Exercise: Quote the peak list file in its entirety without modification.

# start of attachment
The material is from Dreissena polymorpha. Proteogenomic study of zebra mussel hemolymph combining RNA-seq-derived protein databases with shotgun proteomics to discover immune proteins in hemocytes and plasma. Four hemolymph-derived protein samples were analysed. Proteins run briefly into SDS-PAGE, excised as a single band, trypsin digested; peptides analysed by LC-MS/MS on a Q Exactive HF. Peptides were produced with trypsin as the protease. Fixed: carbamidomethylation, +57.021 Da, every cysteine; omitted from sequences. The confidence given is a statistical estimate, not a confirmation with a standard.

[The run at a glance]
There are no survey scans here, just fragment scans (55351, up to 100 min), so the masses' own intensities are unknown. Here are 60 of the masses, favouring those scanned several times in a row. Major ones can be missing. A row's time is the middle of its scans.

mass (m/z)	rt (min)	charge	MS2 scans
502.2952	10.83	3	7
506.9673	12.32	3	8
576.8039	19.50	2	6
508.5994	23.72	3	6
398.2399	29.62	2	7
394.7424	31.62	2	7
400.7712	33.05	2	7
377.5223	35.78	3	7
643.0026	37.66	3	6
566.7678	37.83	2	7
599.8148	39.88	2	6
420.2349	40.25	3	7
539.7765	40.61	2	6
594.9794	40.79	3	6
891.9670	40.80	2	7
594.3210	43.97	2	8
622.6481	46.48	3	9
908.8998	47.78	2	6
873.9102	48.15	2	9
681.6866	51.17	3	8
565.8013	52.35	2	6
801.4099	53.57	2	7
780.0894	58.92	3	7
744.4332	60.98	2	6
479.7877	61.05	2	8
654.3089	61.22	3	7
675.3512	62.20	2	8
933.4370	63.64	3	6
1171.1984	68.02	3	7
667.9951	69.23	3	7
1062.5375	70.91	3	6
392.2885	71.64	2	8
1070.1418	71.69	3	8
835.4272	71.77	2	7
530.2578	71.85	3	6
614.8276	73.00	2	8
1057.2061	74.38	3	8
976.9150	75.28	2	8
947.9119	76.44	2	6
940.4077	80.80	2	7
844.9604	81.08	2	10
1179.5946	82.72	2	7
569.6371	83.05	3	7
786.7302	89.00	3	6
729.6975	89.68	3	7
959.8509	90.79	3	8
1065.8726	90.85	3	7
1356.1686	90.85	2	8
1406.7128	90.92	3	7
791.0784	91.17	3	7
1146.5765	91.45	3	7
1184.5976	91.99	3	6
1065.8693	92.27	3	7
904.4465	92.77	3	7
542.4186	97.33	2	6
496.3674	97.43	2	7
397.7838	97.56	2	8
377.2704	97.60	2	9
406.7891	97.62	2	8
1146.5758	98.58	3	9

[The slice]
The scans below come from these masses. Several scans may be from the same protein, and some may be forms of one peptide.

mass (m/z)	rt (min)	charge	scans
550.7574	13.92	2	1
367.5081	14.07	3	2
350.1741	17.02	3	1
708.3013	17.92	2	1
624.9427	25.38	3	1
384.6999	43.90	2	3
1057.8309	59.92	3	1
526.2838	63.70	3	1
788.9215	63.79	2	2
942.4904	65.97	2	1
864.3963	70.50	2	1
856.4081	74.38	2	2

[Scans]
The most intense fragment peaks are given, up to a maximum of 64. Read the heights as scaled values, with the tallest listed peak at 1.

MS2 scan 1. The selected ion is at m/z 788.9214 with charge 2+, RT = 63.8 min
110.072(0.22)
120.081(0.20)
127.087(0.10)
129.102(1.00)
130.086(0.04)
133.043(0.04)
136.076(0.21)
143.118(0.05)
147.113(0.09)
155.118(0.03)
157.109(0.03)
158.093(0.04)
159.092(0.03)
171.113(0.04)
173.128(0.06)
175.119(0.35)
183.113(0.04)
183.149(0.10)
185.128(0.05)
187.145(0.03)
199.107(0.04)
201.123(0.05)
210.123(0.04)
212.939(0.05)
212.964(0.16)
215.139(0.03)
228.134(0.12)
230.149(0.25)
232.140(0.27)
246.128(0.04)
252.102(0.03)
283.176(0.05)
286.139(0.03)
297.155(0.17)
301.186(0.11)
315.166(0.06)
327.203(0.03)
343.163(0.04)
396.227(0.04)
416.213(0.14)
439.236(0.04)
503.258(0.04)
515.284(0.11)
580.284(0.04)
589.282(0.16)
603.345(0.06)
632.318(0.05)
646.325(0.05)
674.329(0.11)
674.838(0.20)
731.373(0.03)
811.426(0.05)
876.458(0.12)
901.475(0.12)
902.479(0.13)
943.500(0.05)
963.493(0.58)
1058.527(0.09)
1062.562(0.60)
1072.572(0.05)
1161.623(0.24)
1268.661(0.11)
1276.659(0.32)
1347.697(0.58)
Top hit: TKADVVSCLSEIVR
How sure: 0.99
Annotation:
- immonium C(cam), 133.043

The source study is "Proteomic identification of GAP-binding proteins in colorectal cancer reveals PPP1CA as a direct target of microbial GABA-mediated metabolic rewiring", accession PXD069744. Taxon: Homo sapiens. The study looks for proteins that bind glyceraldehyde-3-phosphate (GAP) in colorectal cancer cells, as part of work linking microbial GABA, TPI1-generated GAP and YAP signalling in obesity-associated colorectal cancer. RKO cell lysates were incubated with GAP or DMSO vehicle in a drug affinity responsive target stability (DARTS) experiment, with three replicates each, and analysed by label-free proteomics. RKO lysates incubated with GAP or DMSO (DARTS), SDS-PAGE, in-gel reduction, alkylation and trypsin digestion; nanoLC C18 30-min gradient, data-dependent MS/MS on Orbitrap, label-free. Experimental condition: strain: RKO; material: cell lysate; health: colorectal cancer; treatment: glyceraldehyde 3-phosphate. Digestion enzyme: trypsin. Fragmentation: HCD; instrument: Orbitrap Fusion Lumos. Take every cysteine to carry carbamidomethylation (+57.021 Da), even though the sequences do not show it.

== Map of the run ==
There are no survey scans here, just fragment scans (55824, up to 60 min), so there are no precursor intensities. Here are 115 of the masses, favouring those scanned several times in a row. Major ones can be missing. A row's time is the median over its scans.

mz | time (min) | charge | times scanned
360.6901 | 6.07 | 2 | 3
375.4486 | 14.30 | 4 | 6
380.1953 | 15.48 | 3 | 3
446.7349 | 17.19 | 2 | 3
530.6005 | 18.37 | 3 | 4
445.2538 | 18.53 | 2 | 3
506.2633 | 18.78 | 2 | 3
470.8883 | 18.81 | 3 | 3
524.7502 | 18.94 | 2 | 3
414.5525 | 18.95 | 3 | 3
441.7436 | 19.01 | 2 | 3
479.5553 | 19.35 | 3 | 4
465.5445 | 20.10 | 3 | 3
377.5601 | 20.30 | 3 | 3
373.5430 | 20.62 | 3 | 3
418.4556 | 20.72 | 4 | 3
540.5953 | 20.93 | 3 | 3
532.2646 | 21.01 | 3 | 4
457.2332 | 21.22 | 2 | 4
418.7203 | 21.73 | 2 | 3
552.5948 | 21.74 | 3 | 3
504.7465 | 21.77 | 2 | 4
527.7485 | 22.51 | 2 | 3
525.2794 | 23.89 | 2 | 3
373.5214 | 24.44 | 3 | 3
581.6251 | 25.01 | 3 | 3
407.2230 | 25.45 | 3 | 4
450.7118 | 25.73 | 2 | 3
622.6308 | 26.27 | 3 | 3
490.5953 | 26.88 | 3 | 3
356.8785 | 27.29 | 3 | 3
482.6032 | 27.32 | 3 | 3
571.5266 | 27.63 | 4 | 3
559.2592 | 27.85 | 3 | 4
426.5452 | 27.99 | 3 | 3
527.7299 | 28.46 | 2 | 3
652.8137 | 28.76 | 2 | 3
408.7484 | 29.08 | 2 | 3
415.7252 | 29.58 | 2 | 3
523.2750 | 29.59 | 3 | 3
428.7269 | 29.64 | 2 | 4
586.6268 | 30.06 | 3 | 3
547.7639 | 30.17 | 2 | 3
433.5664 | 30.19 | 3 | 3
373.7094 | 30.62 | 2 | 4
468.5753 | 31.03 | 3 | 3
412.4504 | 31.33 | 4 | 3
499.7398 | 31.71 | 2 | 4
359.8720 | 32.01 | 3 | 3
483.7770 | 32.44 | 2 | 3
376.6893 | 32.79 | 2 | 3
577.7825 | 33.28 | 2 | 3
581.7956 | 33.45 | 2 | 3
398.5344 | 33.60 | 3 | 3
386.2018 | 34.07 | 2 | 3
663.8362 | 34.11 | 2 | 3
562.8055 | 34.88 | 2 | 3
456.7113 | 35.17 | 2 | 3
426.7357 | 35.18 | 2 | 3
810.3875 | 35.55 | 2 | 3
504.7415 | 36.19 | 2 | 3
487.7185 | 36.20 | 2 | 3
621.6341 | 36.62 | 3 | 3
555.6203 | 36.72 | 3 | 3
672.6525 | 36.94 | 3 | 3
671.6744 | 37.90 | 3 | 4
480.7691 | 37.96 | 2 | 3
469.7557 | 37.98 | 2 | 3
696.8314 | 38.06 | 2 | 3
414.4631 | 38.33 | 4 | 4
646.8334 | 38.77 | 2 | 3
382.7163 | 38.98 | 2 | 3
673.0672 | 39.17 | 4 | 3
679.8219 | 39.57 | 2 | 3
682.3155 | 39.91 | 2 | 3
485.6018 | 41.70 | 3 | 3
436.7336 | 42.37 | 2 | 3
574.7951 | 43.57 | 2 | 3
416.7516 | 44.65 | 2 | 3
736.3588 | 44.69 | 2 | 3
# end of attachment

The material is from Dreissena polymorpha. Proteogenomic study of zebra mussel hemolymph combining RNA-seq-derived protein databases with shotgun proteomics to discover immune proteins in hemocytes and plasma. Four hemolymph-derived protein samples were analysed. Proteins run briefly into SDS-PAGE, excised as a single band, trypsin digested; peptides analysed by LC-MS/MS on a Q Exactive HF. Peptides were produced with trypsin as the protease. Fixed: carbamidomethylation, +57.021 Da, every cysteine; omitted from sequences. The confidence given is a statistical estimate, not a confirmation with a standard.

[The run at a glance]
There are no survey scans here, just fragment scans (55351, up to 100 min), so the masses' own intensities are unknown. Here are 60 of the masses, favouring those scanned several times in a row. Major ones can be missing. A row's time is the middle of its scans.

mass (m/z)	rt (min)	charge	MS2 scans
502.2952	10.83	3	7
506.9673	12.32	3	8
576.8039	19.50	2	6
508.5994	23.72	3	6
398.2399	29.62	2	7
394.7424	31.62	2	7
400.7712	33.05	2	7
377.5223	35.78	3	7
643.0026	37.66	3	6
566.7678	37.83	2	7
599.8148	39.88	2	6
420.2349	40.25	3	7
539.7765	40.61	2	6
594.9794	40.79	3	6
891.9670	40.80	2	7
594.3210	43.97	2	8
622.6481	46.48	3	9
908.8998	47.78	2	6
873.9102	48.15	2	9
681.6866	51.17	3	8
565.8013	52.35	2	6
801.4099	53.57	2	7
780.0894	58.92	3	7
744.4332	60.98	2	6
479.7877	61.05	2	8
654.3089	61.22	3	7
675.3512	62.20	2	8
933.4370	63.64	3	6
1171.1984	68.02	3	7
667.9951	69.23	3	7
1062.5375	70.91	3	6
392.2885	71.64	2	8
1070.1418	71.69	3	8
835.4272	71.77	2	7
530.2578	71.85	3	6
614.8276	73.00	2	8
1057.2061	74.38	3	8
976.9150	75.28	2	8
947.9119	76.44	2	6
940.4077	80.80	2	7
844.9604	81.08	2	10
1179.5946	82.72	2	7
569.6371	83.05	3	7
786.7302	89.00	3	6
729.6975	89.68	3	7
959.8509	90.79	3	8
1065.8726	90.85	3	7
1356.1686	90.85	2	8
1406.7128	90.92	3	7
791.0784	91.17	3	7
1146.5765	91.45	3	7
1184.5976	91.99	3	6
1065.8693	92.27	3	7
904.4465	92.77	3	7
542.4186	97.33	2	6
496.3674	97.43	2	7
397.7838	97.56	2	8
377.2704	97.60	2	9
406.7891	97.62	2	8
1146.5758	98.58	3	9

[The slice]
The scans below come from these masses. Several scans may be from the same protein, and some may be forms of one peptide.

mass (m/z)	rt (min)	charge	scans
550.7574	13.92	2	1
367.5081	14.07	3	2
350.1741	17.02	3	1
708.3013	17.92	2	1
624.9427	25.38	3	1
384.6999	43.90	2	3
1057.8309	59.92	3	1
526.2838	63.70	3	1
788.9215	63.79	2	2
942.4904	65.97	2	1
864.3963	70.50	2	1
856.4081	74.38	2	2

[Scans]
The most intense fragment peaks are given, up to a maximum of 64. Read the heights as scaled values, with the tallest listed peak at 1.

MS2 scan 1. The selected ion is at m/z 788.9214 with charge 2+, RT = 63.8 min
110.072(0.22)
120.081(0.20)
127.087(0.10)
129.102(1.00)
130.086(0.04)
133.043(0.04)
136.076(0.21)
143.118(0.05)
147.113(0.09)
155.118(0.03)
157.109(0.03)
158.093(0.04)
159.092(0.03)
171.113(0.04)
173.128(0.06)
175.119(0.35)
183.113(0.04)
183.149(0.10)
185.128(0.05)
187.145(0.03)
199.107(0.04)
201.123(0.05)
210.123(0.04)
212.939(0.05)
212.964(0.16)
215.139(0.03)
228.134(0.12)
230.149(0.25)
232.140(0.27)
246.128(0.04)
252.102(0.03)
283.176(0.05)
286.139(0.03)
297.155(0.17)
301.186(0.11)
315.166(0.06)
327.203(0.03)
343.163(0.04)
396.227(0.04)
416.213(0.14)
439.236(0.04)
503.258(0.04)
515.284(0.11)
580.284(0.04)
589.282(0.16)
603.345(0.06)
632.318(0.05)
646.325(0.05)
674.329(0.11)
674.838(0.20)
731.373(0.03)
811.426(0.05)
876.458(0.12)
901.475(0.12)
902.479(0.13)
943.500(0.05)
963.493(0.58)
1058.527(0.09)
1062.562(0.60)
1072.572(0.05)
1161.623(0.24)
1268.661(0.11)
1276.659(0.32)
1347.697(0.58)
Top hit: TKADVVSCLSEIVR
How sure: 0.99
Annotation:
- immonium C(cam), 133.043

The source study is "Proteomic identification of GAP-binding proteins in colorectal cancer reveals PPP1CA as a direct target of microbial GABA-mediated metabolic rewiring", accession PXD069744. Taxon: Homo sapiens. The study looks for proteins that bind glyceraldehyde-3-phosphate (GAP) in colorectal cancer cells, as part of work linking microbial GABA, TPI1-generated GAP and YAP signalling in obesity-associated colorectal cancer. RKO cell lysates were incubated with GAP or DMSO vehicle in a drug affinity responsive target stability (DARTS) experiment, with three replicates each, and analysed by label-free proteomics. RKO lysates incubated with GAP or DMSO (DARTS), SDS-PAGE, in-gel reduction, alkylation and trypsin digestion; nanoLC C18 30-min gradient, data-dependent MS/MS on Orbitrap, label-free. Experimental condition: strain: RKO; material: cell lysate; health: colorectal cancer; treatment: glyceraldehyde 3-phosphate. Digestion enzyme: trypsin. Fragmentation: HCD; instrument: Orbitrap Fusion Lumos. Take every cysteine to carry carbamidomethylation (+57.021 Da), even though the sequences do not show it.

== Map of the run ==
There are no survey scans here, just fragment scans (55824, up to 60 min), so there are no precursor intensities. Here are 115 of the masses, favouring those scanned several times in a row. Major ones can be missing. A row's time is the median over its scans.

mz | time (min) | charge | times scanned
360.6901 | 6.07 | 2 | 3
375.4486 | 14.30 | 4 | 6
380.1953 | 15.48 | 3 | 3
446.7349 | 17.19 | 2 | 3
530.6005 | 18.37 | 3 | 4
445.2538 | 18.53 | 2 | 3
506.2633 | 18.78 | 2 | 3
470.8883 | 18.81 | 3 | 3
524.7502 | 18.94 | 2 | 3
414.5525 | 18.95 | 3 | 3
441.7436 | 19.01 | 2 | 3
479.5553 | 19.35 | 3 | 4
465.5445 | 20.10 | 3 | 3
377.5601 | 20.30 | 3 | 3
373.5430 | 20.62 | 3 | 3
418.4556 | 20.72 | 4 | 3
540.5953 | 20.93 | 3 | 3
532.2646 | 21.01 | 3 | 4
457.2332 | 21.22 | 2 | 4
418.7203 | 21.73 | 2 | 3
552.5948 | 21.74 | 3 | 3
504.7465 | 21.77 | 2 | 4
527.7485 | 22.51 | 2 | 3
525.2794 | 23.89 | 2 | 3
373.5214 | 24.44 | 3 | 3
581.6251 | 25.01 | 3 | 3
407.2230 | 25.45 | 3 | 4
450.7118 | 25.73 | 2 | 3
622.6308 | 26.27 | 3 | 3
490.5953 | 26.88 | 3 | 3
356.8785 | 27.29 | 3 | 3
482.6032 | 27.32 | 3 | 3
571.5266 | 27.63 | 4 | 3
559.2592 | 27.85 | 3 | 4
426.5452 | 27.99 | 3 | 3
527.7299 | 28.46 | 2 | 3
652.8137 | 28.76 | 2 | 3
408.7484 | 29.08 | 2 | 3
415.7252 | 29.58 | 2 | 3
523.2750 | 29.59 | 3 | 3
428.7269 | 29.64 | 2 | 4
586.6268 | 30.06 | 3 | 3
547.7639 | 30.17 | 2 | 3
433.5664 | 30.19 | 3 | 3
373.7094 | 30.62 | 2 | 4
468.5753 | 31.03 | 3 | 3
412.4504 | 31.33 | 4 | 3
499.7398 | 31.71 | 2 | 4
359.8720 | 32.01 | 3 | 3
483.7770 | 32.44 | 2 | 3
376.6893 | 32.79 | 2 | 3
577.7825 | 33.28 | 2 | 3
581.7956 | 33.45 | 2 | 3
398.5344 | 33.60 | 3 | 3
386.2018 | 34.07 | 2 | 3
663.8362 | 34.11 | 2 | 3
562.8055 | 34.88 | 2 | 3
456.7113 | 35.17 | 2 | 3
426.7357 | 35.18 | 2 | 3
810.3875 | 35.55 | 2 | 3
504.7415 | 36.19 | 2 | 3
487.7185 | 36.20 | 2 | 3
621.6341 | 36.62 | 3 | 3
555.6203 | 36.72 | 3 | 3
672.6525 | 36.94 | 3 | 3
671.6744 | 37.90 | 3 | 4
480.7691 | 37.96 | 2 | 3
469.7557 | 37.98 | 2 | 3
696.8314 | 38.06 | 2 | 3
414.4631 | 38.33 | 4 | 4
646.8334 | 38.77 | 2 | 3
382.7163 | 38.98 | 2 | 3
673.0672 | 39.17 | 4 | 3
679.8219 | 39.57 | 2 | 3
682.3155 | 39.91 | 2 | 3
485.6018 | 41.70 | 3 | 3
436.7336 | 42.37 | 2 | 3
574.7951 | 43.57 | 2 | 3
416.7516 | 44.65 | 2 | 3
736.3588 | 44.69 | 2 | 3